12 Myths About Hunger

What can we do about it?
To answer these questions we must unlearn much of what we have been taught.
Only by freeing ourselves from the grip of widely held myths can we grasp the roots of hunger and see what we can do to end it.

Myth 1
Not Enough Food to Go Around
Reality: Abundance, not scarcity, best describes the world's food supply. Enough wheat, rice and other grains are produced to provide every human being with 3,500 calories a day. That doesn't even count many other commonly eaten foods-vegetables, beans, nuts, root crops, fruits, grass-fed meats, and fish. Enough food is available to provide at least 4.3 pounds of food per person a day worldwide: two and half pounds of grain, beans and nuts, about a pound of fruits and vegetables, and nearly another pound of meat, milk and eggs-enough to make most people fat! The problem is that many people are too poor to buy readily available food. Even most "hungry countries" have enough food for all their people right now. Many are net exporters of food and other agricultural products.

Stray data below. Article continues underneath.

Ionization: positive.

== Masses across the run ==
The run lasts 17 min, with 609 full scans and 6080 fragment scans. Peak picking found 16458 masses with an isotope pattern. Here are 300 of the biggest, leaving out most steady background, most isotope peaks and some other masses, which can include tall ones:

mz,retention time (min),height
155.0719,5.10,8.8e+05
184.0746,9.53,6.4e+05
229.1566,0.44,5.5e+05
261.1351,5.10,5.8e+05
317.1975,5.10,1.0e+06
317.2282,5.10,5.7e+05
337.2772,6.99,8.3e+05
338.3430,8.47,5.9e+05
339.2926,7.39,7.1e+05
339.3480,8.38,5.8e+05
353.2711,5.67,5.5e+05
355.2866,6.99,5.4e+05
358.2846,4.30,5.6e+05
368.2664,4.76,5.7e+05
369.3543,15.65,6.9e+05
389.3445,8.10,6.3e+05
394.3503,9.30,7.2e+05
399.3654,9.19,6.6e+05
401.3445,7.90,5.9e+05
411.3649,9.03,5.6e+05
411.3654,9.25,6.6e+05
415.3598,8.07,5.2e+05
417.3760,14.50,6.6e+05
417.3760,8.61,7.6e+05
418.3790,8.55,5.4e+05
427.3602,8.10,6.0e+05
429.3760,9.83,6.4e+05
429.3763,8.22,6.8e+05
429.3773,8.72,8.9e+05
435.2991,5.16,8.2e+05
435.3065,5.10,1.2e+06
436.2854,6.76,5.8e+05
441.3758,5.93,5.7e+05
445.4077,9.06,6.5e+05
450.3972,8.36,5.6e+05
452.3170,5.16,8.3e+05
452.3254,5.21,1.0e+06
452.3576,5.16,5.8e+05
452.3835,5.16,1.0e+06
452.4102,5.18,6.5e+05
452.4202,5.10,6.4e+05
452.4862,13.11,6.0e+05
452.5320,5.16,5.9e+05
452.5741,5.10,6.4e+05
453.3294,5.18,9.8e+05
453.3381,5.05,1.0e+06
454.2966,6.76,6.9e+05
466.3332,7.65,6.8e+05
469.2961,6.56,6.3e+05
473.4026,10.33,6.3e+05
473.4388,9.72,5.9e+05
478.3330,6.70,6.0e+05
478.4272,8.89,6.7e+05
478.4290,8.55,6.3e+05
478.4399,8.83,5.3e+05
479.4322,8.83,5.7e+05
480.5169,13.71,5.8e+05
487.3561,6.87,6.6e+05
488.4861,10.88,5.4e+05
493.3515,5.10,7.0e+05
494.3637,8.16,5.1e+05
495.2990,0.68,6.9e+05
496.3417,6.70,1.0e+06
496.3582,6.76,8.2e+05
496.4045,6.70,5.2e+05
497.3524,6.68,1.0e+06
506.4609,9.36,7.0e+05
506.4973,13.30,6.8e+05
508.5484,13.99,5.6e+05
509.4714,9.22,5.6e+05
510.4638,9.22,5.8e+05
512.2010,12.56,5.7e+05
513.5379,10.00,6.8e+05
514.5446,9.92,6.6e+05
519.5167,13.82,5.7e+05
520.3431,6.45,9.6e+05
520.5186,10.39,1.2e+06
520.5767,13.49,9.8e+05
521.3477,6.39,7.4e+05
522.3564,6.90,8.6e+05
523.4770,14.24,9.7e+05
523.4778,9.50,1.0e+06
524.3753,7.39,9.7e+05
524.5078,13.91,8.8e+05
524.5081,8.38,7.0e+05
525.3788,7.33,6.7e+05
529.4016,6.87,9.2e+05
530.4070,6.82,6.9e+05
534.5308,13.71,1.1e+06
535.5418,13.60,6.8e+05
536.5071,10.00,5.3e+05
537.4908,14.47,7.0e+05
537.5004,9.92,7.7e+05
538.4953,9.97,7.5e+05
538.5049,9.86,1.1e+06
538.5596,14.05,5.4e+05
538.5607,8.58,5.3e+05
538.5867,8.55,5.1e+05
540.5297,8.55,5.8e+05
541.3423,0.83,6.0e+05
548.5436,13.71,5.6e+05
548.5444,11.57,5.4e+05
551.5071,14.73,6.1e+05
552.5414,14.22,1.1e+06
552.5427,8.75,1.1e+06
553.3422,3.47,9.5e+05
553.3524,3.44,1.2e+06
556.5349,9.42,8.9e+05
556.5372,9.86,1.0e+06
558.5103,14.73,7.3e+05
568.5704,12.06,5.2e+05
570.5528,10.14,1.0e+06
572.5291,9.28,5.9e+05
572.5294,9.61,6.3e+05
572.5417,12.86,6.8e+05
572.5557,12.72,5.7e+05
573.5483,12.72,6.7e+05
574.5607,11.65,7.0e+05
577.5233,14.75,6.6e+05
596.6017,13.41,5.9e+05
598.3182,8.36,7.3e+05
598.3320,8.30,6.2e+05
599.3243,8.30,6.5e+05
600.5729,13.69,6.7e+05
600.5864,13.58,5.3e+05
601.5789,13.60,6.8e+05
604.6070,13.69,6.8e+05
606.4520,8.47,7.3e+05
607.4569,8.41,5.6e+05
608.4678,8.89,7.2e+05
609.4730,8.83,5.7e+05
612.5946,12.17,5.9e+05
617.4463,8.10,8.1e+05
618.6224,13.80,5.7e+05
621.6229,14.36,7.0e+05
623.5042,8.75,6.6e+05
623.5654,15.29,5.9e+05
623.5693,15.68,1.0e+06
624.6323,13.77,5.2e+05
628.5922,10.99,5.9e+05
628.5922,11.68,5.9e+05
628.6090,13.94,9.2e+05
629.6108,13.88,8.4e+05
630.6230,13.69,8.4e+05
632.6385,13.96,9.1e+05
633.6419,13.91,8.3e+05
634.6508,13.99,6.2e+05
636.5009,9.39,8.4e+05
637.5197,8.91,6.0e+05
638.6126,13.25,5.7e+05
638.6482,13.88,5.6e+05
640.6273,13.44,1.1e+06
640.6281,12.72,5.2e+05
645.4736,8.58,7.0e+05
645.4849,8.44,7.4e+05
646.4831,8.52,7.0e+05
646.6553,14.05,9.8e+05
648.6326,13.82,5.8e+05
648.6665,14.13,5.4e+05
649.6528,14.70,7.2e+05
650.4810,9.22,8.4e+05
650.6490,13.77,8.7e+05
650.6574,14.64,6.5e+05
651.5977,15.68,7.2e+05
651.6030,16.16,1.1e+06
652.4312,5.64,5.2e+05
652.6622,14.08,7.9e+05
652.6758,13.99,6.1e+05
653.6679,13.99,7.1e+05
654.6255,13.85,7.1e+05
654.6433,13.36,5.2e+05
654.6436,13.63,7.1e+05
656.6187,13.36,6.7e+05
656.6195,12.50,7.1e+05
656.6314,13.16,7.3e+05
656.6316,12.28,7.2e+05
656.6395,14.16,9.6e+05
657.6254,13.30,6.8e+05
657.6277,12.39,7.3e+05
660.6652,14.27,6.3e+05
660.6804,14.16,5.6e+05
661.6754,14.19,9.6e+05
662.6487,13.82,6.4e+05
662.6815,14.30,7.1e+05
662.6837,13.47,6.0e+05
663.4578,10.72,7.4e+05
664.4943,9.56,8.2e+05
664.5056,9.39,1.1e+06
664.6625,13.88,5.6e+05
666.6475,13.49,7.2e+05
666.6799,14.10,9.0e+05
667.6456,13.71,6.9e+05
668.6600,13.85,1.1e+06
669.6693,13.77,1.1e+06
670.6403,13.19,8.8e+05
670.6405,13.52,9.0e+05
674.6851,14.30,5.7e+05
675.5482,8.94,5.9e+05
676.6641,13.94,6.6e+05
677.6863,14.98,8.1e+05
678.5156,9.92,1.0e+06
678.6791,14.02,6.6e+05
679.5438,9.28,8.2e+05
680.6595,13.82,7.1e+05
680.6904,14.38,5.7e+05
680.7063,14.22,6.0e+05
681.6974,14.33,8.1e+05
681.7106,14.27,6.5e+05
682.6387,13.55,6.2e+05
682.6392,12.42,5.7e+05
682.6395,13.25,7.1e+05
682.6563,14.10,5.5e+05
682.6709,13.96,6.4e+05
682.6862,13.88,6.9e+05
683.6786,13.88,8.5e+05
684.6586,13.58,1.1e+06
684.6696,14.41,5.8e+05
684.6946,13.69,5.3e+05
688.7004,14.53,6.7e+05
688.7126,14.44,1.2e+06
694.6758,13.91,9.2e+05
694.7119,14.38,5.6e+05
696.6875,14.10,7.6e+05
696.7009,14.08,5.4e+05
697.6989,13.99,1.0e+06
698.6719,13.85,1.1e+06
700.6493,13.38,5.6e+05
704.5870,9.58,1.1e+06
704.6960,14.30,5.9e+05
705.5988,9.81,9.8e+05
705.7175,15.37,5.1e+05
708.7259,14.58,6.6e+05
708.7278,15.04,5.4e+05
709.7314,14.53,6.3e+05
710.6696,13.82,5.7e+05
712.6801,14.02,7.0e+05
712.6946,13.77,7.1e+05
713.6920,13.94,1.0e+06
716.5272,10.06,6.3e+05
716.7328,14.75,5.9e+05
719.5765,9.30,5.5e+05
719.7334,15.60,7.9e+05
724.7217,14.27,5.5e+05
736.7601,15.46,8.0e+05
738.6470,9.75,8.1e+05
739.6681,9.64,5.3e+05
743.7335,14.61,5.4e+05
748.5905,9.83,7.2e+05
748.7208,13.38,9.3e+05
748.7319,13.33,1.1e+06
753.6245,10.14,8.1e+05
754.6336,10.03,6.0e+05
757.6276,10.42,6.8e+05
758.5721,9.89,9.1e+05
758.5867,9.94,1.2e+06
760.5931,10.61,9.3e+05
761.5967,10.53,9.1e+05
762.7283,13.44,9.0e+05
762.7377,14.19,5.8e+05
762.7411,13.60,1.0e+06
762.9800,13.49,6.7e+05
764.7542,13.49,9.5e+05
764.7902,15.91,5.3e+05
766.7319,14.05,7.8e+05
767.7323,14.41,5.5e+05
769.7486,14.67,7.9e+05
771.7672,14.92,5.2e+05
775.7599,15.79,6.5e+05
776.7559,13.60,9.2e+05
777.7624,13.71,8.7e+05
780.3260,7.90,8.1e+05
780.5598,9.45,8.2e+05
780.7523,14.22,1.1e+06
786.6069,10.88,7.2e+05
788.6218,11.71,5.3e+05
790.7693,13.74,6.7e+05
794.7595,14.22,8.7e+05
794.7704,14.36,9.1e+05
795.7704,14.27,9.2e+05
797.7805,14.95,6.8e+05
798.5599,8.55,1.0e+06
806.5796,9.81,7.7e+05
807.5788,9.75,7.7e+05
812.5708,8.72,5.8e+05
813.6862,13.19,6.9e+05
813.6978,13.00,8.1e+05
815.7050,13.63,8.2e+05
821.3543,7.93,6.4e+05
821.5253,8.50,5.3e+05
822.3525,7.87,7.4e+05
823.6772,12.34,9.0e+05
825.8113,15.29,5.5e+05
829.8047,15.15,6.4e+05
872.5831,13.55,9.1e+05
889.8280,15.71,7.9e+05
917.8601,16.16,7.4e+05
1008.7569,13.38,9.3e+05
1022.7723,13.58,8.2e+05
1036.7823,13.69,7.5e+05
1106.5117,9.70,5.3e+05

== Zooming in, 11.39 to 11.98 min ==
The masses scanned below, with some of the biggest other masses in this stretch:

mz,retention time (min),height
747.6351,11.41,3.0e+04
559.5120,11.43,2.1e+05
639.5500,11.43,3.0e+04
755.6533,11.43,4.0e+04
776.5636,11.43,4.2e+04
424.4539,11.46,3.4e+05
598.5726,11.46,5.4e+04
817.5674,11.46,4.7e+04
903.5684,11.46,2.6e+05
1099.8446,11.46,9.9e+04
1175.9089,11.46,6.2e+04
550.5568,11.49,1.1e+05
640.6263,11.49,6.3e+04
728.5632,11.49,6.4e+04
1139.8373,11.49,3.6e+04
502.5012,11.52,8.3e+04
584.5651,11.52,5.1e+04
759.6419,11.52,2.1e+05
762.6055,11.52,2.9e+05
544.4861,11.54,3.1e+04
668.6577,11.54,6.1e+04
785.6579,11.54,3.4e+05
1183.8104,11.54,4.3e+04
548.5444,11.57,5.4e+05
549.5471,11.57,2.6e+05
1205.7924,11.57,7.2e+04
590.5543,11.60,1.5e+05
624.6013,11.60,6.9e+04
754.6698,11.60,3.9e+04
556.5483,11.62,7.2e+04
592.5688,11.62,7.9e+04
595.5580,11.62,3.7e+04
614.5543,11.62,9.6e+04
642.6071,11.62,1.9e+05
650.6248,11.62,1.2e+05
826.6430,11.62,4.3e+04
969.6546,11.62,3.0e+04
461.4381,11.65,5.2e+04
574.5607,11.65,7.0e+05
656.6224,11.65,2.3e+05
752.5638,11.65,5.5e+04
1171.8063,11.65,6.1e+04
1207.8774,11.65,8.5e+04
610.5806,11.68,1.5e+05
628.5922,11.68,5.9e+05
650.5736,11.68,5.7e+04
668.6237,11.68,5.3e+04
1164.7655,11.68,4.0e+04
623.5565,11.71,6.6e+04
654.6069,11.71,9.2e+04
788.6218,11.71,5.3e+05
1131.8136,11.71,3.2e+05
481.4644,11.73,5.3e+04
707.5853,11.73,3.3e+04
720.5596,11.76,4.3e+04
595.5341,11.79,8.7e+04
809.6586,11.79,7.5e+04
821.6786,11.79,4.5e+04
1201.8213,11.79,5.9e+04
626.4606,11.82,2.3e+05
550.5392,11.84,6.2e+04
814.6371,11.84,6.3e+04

Myth 2
Nature's to Blame for Famine
Reality: It's too easy to blame nature. Human-made forces are making people increasingly vulnerable to nature's vagaries. Food is always available for those who can afford it—starvation during hard times hits only the poorest. Millions live on the brink of disaster in south Asia, Africa and elsewhere, because they are deprived of land by a powerful few, trapped in the unremitting grip of debt, or miserably paid. Natural events rarely explain deaths; they are simply the final push over the brink. Human institutions and policies determine who eats and who starves during hard times. Likewise, in America many homeless die from the cold every winter, yet ultimate responsibility doesn't lie with the weather. The real culprits are an economy that fails to offer everyone opportunities, and a society that places economic efficiency over compassion.